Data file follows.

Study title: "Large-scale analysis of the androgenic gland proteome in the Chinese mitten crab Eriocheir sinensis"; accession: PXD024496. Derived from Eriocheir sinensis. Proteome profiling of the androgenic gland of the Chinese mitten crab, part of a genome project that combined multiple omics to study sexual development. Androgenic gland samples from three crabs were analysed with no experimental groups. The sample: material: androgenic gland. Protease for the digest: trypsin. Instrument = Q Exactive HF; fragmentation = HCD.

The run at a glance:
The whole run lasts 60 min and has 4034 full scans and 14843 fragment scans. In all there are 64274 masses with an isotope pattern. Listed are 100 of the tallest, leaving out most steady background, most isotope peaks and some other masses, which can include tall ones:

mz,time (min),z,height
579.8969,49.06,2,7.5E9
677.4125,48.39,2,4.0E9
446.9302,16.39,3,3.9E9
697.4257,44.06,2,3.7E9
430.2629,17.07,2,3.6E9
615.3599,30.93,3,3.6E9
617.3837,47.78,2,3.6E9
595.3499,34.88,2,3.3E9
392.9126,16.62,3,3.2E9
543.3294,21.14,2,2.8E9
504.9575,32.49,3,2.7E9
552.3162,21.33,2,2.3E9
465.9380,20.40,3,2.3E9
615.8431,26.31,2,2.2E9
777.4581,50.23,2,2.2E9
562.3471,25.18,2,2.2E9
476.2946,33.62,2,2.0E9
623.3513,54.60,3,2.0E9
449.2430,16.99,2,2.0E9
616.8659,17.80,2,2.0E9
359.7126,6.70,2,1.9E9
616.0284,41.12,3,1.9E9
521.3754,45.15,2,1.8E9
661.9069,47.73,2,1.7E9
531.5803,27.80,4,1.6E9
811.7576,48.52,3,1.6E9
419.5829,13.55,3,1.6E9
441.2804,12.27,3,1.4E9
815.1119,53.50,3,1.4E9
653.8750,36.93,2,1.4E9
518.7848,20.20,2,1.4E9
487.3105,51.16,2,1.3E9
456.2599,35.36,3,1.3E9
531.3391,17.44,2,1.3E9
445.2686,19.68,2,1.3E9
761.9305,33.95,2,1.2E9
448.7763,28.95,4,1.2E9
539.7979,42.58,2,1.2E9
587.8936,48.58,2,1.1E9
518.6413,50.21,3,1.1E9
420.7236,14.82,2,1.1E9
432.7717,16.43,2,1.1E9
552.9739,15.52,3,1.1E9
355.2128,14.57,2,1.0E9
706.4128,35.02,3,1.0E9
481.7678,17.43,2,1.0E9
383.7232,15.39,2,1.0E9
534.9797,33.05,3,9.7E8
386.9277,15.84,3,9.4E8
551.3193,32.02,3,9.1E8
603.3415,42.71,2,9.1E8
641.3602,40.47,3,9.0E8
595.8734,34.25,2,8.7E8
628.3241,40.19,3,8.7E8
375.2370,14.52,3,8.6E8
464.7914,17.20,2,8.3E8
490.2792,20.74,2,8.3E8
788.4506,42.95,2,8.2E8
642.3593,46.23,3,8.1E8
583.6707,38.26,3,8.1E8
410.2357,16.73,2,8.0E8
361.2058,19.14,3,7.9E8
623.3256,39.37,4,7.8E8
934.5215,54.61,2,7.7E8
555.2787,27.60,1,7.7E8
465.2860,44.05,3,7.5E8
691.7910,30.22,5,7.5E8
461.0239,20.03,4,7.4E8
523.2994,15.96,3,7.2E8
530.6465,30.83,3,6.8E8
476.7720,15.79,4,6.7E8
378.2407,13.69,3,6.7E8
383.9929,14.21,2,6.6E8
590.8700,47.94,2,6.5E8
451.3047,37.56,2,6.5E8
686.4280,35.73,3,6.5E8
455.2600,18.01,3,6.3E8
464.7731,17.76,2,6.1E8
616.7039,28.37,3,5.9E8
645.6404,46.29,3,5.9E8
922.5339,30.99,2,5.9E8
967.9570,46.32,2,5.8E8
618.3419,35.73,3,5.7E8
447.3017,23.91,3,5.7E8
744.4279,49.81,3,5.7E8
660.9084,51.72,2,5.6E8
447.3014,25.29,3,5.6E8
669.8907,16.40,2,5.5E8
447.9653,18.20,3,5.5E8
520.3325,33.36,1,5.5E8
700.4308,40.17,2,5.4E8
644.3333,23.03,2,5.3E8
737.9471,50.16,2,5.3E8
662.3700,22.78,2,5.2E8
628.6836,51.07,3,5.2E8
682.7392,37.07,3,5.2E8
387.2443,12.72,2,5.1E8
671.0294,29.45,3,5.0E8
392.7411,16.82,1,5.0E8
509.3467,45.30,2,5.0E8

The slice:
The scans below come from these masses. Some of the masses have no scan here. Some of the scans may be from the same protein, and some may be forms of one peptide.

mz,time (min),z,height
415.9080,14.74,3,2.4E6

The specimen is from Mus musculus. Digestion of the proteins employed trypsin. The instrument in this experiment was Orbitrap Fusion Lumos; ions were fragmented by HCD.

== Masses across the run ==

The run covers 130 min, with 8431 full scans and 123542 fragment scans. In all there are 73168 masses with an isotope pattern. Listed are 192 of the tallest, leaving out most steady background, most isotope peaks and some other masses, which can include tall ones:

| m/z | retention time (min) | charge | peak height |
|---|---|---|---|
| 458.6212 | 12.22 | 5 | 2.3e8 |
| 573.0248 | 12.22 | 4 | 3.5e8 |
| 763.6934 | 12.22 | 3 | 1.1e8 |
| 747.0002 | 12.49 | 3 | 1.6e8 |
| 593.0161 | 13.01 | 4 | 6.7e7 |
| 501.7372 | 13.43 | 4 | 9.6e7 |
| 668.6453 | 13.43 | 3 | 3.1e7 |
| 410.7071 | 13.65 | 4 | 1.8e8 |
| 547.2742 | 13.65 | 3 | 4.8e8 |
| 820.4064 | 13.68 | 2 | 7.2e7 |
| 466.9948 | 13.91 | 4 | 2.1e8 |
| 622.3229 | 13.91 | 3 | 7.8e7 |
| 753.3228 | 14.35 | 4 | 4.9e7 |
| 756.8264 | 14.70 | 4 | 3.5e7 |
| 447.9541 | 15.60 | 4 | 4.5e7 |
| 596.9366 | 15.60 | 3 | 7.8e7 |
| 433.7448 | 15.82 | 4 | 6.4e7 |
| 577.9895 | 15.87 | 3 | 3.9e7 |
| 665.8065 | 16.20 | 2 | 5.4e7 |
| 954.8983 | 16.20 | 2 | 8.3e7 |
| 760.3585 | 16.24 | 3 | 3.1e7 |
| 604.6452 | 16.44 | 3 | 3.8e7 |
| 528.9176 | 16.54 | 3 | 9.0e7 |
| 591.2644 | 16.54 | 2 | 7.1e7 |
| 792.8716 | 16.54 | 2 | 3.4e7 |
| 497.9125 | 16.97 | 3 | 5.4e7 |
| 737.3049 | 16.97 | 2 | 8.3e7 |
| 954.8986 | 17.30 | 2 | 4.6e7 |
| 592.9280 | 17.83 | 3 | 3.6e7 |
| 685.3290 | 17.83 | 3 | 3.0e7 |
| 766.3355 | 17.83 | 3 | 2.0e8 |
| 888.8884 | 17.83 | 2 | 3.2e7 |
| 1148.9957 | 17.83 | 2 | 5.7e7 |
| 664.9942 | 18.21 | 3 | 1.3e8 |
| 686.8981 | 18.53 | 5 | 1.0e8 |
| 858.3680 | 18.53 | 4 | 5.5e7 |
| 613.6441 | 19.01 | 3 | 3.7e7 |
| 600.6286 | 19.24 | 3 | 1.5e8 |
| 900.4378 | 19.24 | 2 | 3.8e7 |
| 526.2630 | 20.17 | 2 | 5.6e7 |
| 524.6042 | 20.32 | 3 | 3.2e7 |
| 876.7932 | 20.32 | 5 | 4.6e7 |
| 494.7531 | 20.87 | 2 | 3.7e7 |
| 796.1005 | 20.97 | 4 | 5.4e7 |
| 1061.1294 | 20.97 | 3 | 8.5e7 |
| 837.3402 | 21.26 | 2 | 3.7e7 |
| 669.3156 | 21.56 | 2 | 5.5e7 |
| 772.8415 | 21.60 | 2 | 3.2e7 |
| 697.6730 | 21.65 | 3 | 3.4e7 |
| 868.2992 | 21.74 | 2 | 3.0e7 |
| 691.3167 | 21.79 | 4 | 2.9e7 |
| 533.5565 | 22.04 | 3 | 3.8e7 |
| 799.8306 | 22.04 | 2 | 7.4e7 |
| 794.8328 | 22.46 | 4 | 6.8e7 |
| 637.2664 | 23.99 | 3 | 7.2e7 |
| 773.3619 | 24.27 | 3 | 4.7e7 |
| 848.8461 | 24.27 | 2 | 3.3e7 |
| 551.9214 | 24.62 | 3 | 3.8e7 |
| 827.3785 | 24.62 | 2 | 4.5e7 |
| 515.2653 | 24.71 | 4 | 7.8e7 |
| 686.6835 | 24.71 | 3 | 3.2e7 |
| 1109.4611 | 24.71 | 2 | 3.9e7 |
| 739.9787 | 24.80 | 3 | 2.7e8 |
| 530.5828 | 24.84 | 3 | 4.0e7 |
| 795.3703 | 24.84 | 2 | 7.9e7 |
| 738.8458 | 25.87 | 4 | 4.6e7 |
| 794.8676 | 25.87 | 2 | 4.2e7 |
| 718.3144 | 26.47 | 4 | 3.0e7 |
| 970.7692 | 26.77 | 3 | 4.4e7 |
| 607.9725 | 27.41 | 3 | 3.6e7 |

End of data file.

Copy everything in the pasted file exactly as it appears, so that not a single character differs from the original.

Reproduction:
Study title: "Large-scale analysis of the androgenic gland proteome in the Chinese mitten crab Eriocheir sinensis"; accession: PXD024496. Derived from Eriocheir sinensis. Proteome profiling of the androgenic gland of the Chinese mitten crab, part of a genome project that combined multiple omics to study sexual development. Androgenic gland samples from three crabs were analysed with no experimental groups. The sample: material: androgenic gland. Protease for the digest: trypsin. Instrument = Q Exactive HF; fragmentation = HCD.

The run at a glance:
The whole run lasts 60 min and has 4034 full scans and 14843 fragment scans. In all there are 64274 masses with an isotope pattern. Listed are 100 of the tallest, leaving out most steady background, most isotope peaks and some other masses, which can include tall ones:

mz,time (min),z,height
579.8969,49.06,2,7.5E9
677.4125,48.39,2,4.0E9
446.9302,16.39,3,3.9E9
697.4257,44.06,2,3.7E9
430.2629,17.07,2,3.6E9
615.3599,30.93,3,3.6E9
617.3837,47.78,2,3.6E9
595.3499,34.88,2,3.3E9
392.9126,16.62,3,3.2E9
543.3294,21.14,2,2.8E9
504.9575,32.49,3,2.7E9
552.3162,21.33,2,2.3E9
465.9380,20.40,3,2.3E9
615.8431,26.31,2,2.2E9
777.4581,50.23,2,2.2E9
562.3471,25.18,2,2.2E9
476.2946,33.62,2,2.0E9
623.3513,54.60,3,2.0E9
449.2430,16.99,2,2.0E9
616.8659,17.80,2,2.0E9
359.7126,6.70,2,1.9E9
616.0284,41.12,3,1.9E9
521.3754,45.15,2,1.8E9
661.9069,47.73,2,1.7E9
531.5803,27.80,4,1.6E9
811.7576,48.52,3,1.6E9
419.5829,13.55,3,1.6E9
441.2804,12.27,3,1.4E9
815.1119,53.50,3,1.4E9
653.8750,36.93,2,1.4E9
518.7848,20.20,2,1.4E9
487.3105,51.16,2,1.3E9
456.2599,35.36,3,1.3E9
531.3391,17.44,2,1.3E9
445.2686,19.68,2,1.3E9
761.9305,33.95,2,1.2E9
448.7763,28.95,4,1.2E9
539.7979,42.58,2,1.2E9
587.8936,48.58,2,1.1E9
518.6413,50.21,3,1.1E9
420.7236,14.82,2,1.1E9
432.7717,16.43,2,1.1E9
552.9739,15.52,3,1.1E9
355.2128,14.57,2,1.0E9
706.4128,35.02,3,1.0E9
481.7678,17.43,2,1.0E9
383.7232,15.39,2,1.0E9
534.9797,33.05,3,9.7E8
386.9277,15.84,3,9.4E8
551.3193,32.02,3,9.1E8
603.3415,42.71,2,9.1E8
641.3602,40.47,3,9.0E8
595.8734,34.25,2,8.7E8
628.3241,40.19,3,8.7E8
375.2370,14.52,3,8.6E8
464.7914,17.20,2,8.3E8
490.2792,20.74,2,8.3E8
788.4506,42.95,2,8.2E8
642.3593,46.23,3,8.1E8
583.6707,38.26,3,8.1E8
410.2357,16.73,2,8.0E8
361.2058,19.14,3,7.9E8
623.3256,39.37,4,7.8E8
934.5215,54.61,2,7.7E8
555.2787,27.60,1,7.7E8
465.2860,44.05,3,7.5E8
691.7910,30.22,5,7.5E8
461.0239,20.03,4,7.4E8
523.2994,15.96,3,7.2E8
530.6465,30.83,3,6.8E8
476.7720,15.79,4,6.7E8
378.2407,13.69,3,6.7E8
383.9929,14.21,2,6.6E8
590.8700,47.94,2,6.5E8
451.3047,37.56,2,6.5E8
686.4280,35.73,3,6.5E8
455.2600,18.01,3,6.3E8
464.7731,17.76,2,6.1E8
616.7039,28.37,3,5.9E8
645.6404,46.29,3,5.9E8
922.5339,30.99,2,5.9E8
967.9570,46.32,2,5.8E8
618.3419,35.73,3,5.7E8
447.3017,23.91,3,5.7E8
744.4279,49.81,3,5.7E8
660.9084,51.72,2,5.6E8
447.3014,25.29,3,5.6E8
669.8907,16.40,2,5.5E8
447.9653,18.20,3,5.5E8
520.3325,33.36,1,5.5E8
700.4308,40.17,2,5.4E8
644.3333,23.03,2,5.3E8
737.9471,50.16,2,5.3E8
662.3700,22.78,2,5.2E8
628.6836,51.07,3,5.2E8
682.7392,37.07,3,5.2E8
387.2443,12.72,2,5.1E8
671.0294,29.45,3,5.0E8
392.7411,16.82,1,5.0E8
509.3467,45.30,2,5.0E8

The slice:
The scans below come from these masses. Some of the masses have no scan here. Some of the scans may be from the same protein, and some may be forms of one peptide.

mz,time (min),z,height
415.9080,14.74,3,2.4E6

The specimen is from Mus musculus. Digestion of the proteins employed trypsin. The instrument in this experiment was Orbitrap Fusion Lumos; ions were fragmented by HCD.

== Masses across the run ==

The run covers 130 min, with 8431 full scans and 123542 fragment scans. In all there are 73168 masses with an isotope pattern. Listed are 192 of the tallest, leaving out most steady background, most isotope peaks and some other masses, which can include tall ones:

| m/z | retention time (min) | charge | peak height |
|---|---|---|---|
| 458.6212 | 12.22 | 5 | 2.3e8 |
| 573.0248 | 12.22 | 4 | 3.5e8 |
| 763.6934 | 12.22 | 3 | 1.1e8 |
| 747.0002 | 12.49 | 3 | 1.6e8 |
| 593.0161 | 13.01 | 4 | 6.7e7 |
| 501.7372 | 13.43 | 4 | 9.6e7 |
| 668.6453 | 13.43 | 3 | 3.1e7 |
| 410.7071 | 13.65 | 4 | 1.8e8 |
| 547.2742 | 13.65 | 3 | 4.8e8 |
| 820.4064 | 13.68 | 2 | 7.2e7 |
| 466.9948 | 13.91 | 4 | 2.1e8 |
| 622.3229 | 13.91 | 3 | 7.8e7 |
| 753.3228 | 14.35 | 4 | 4.9e7 |
| 756.8264 | 14.70 | 4 | 3.5e7 |
| 447.9541 | 15.60 | 4 | 4.5e7 |
| 596.9366 | 15.60 | 3 | 7.8e7 |
| 433.7448 | 15.82 | 4 | 6.4e7 |
| 577.9895 | 15.87 | 3 | 3.9e7 |
| 665.8065 | 16.20 | 2 | 5.4e7 |
| 954.8983 | 16.20 | 2 | 8.3e7 |
| 760.3585 | 16.24 | 3 | 3.1e7 |
| 604.6452 | 16.44 | 3 | 3.8e7 |
| 528.9176 | 16.54 | 3 | 9.0e7 |
| 591.2644 | 16.54 | 2 | 7.1e7 |
| 792.8716 | 16.54 | 2 | 3.4e7 |
| 497.9125 | 16.97 | 3 | 5.4e7 |
| 737.3049 | 16.97 | 2 | 8.3e7 |
| 954.8986 | 17.30 | 2 | 4.6e7 |
| 592.9280 | 17.83 | 3 | 3.6e7 |
| 685.3290 | 17.83 | 3 | 3.0e7 |
| 766.3355 | 17.83 | 3 | 2.0e8 |
| 888.8884 | 17.83 | 2 | 3.2e7 |
| 1148.9957 | 17.83 | 2 | 5.7e7 |
| 664.9942 | 18.21 | 3 | 1.3e8 |
| 686.8981 | 18.53 | 5 | 1.0e8 |
| 858.3680 | 18.53 | 4 | 5.5e7 |
| 613.6441 | 19.01 | 3 | 3.7e7 |
| 600.6286 | 19.24 | 3 | 1.5e8 |
| 900.4378 | 19.24 | 2 | 3.8e7 |
| 526.2630 | 20.17 | 2 | 5.6e7 |
| 524.6042 | 20.32 | 3 | 3.2e7 |
| 876.7932 | 20.32 | 5 | 4.6e7 |
| 494.7531 | 20.87 | 2 | 3.7e7 |
| 796.1005 | 20.97 | 4 | 5.4e7 |
| 1061.1294 | 20.97 | 3 | 8.5e7 |
| 837.3402 | 21.26 | 2 | 3.7e7 |
| 669.3156 | 21.56 | 2 | 5.5e7 |
| 772.8415 | 21.60 | 2 | 3.2e7 |
| 697.6730 | 21.65 | 3 | 3.4e7 |
| 868.2992 | 21.74 | 2 | 3.0e7 |
| 691.3167 | 21.79 | 4 | 2.9e7 |
| 533.5565 | 22.04 | 3 | 3.8e7 |
| 799.8306 | 22.04 | 2 | 7.4e7 |
| 794.8328 | 22.46 | 4 | 6.8e7 |
| 637.2664 | 23.99 | 3 | 7.2e7 |
| 773.3619 | 24.27 | 3 | 4.7e7 |
| 848.8461 | 24.27 | 2 | 3.3e7 |
| 551.9214 | 24.62 | 3 | 3.8e7 |
| 827.3785 | 24.62 | 2 | 4.5e7 |
| 515.2653 | 24.71 | 4 | 7.8e7 |
| 686.6835 | 24.71 | 3 | 3.2e7 |
| 1109.4611 | 24.71 | 2 | 3.9e7 |
| 739.9787 | 24.80 | 3 | 2.7e8 |
| 530.5828 | 24.84 | 3 | 4.0e7 |
| 795.3703 | 24.84 | 2 | 7.9e7 |
| 738.8458 | 25.87 | 4 | 4.6e7 |
| 794.8676 | 25.87 | 2 | 4.2e7 |
| 718.3144 | 26.47 | 4 | 3.0e7 |
| 970.7692 | 26.77 | 3 | 4.4e7 |
| 607.9725 | 27.41 | 3 | 3.6e7 |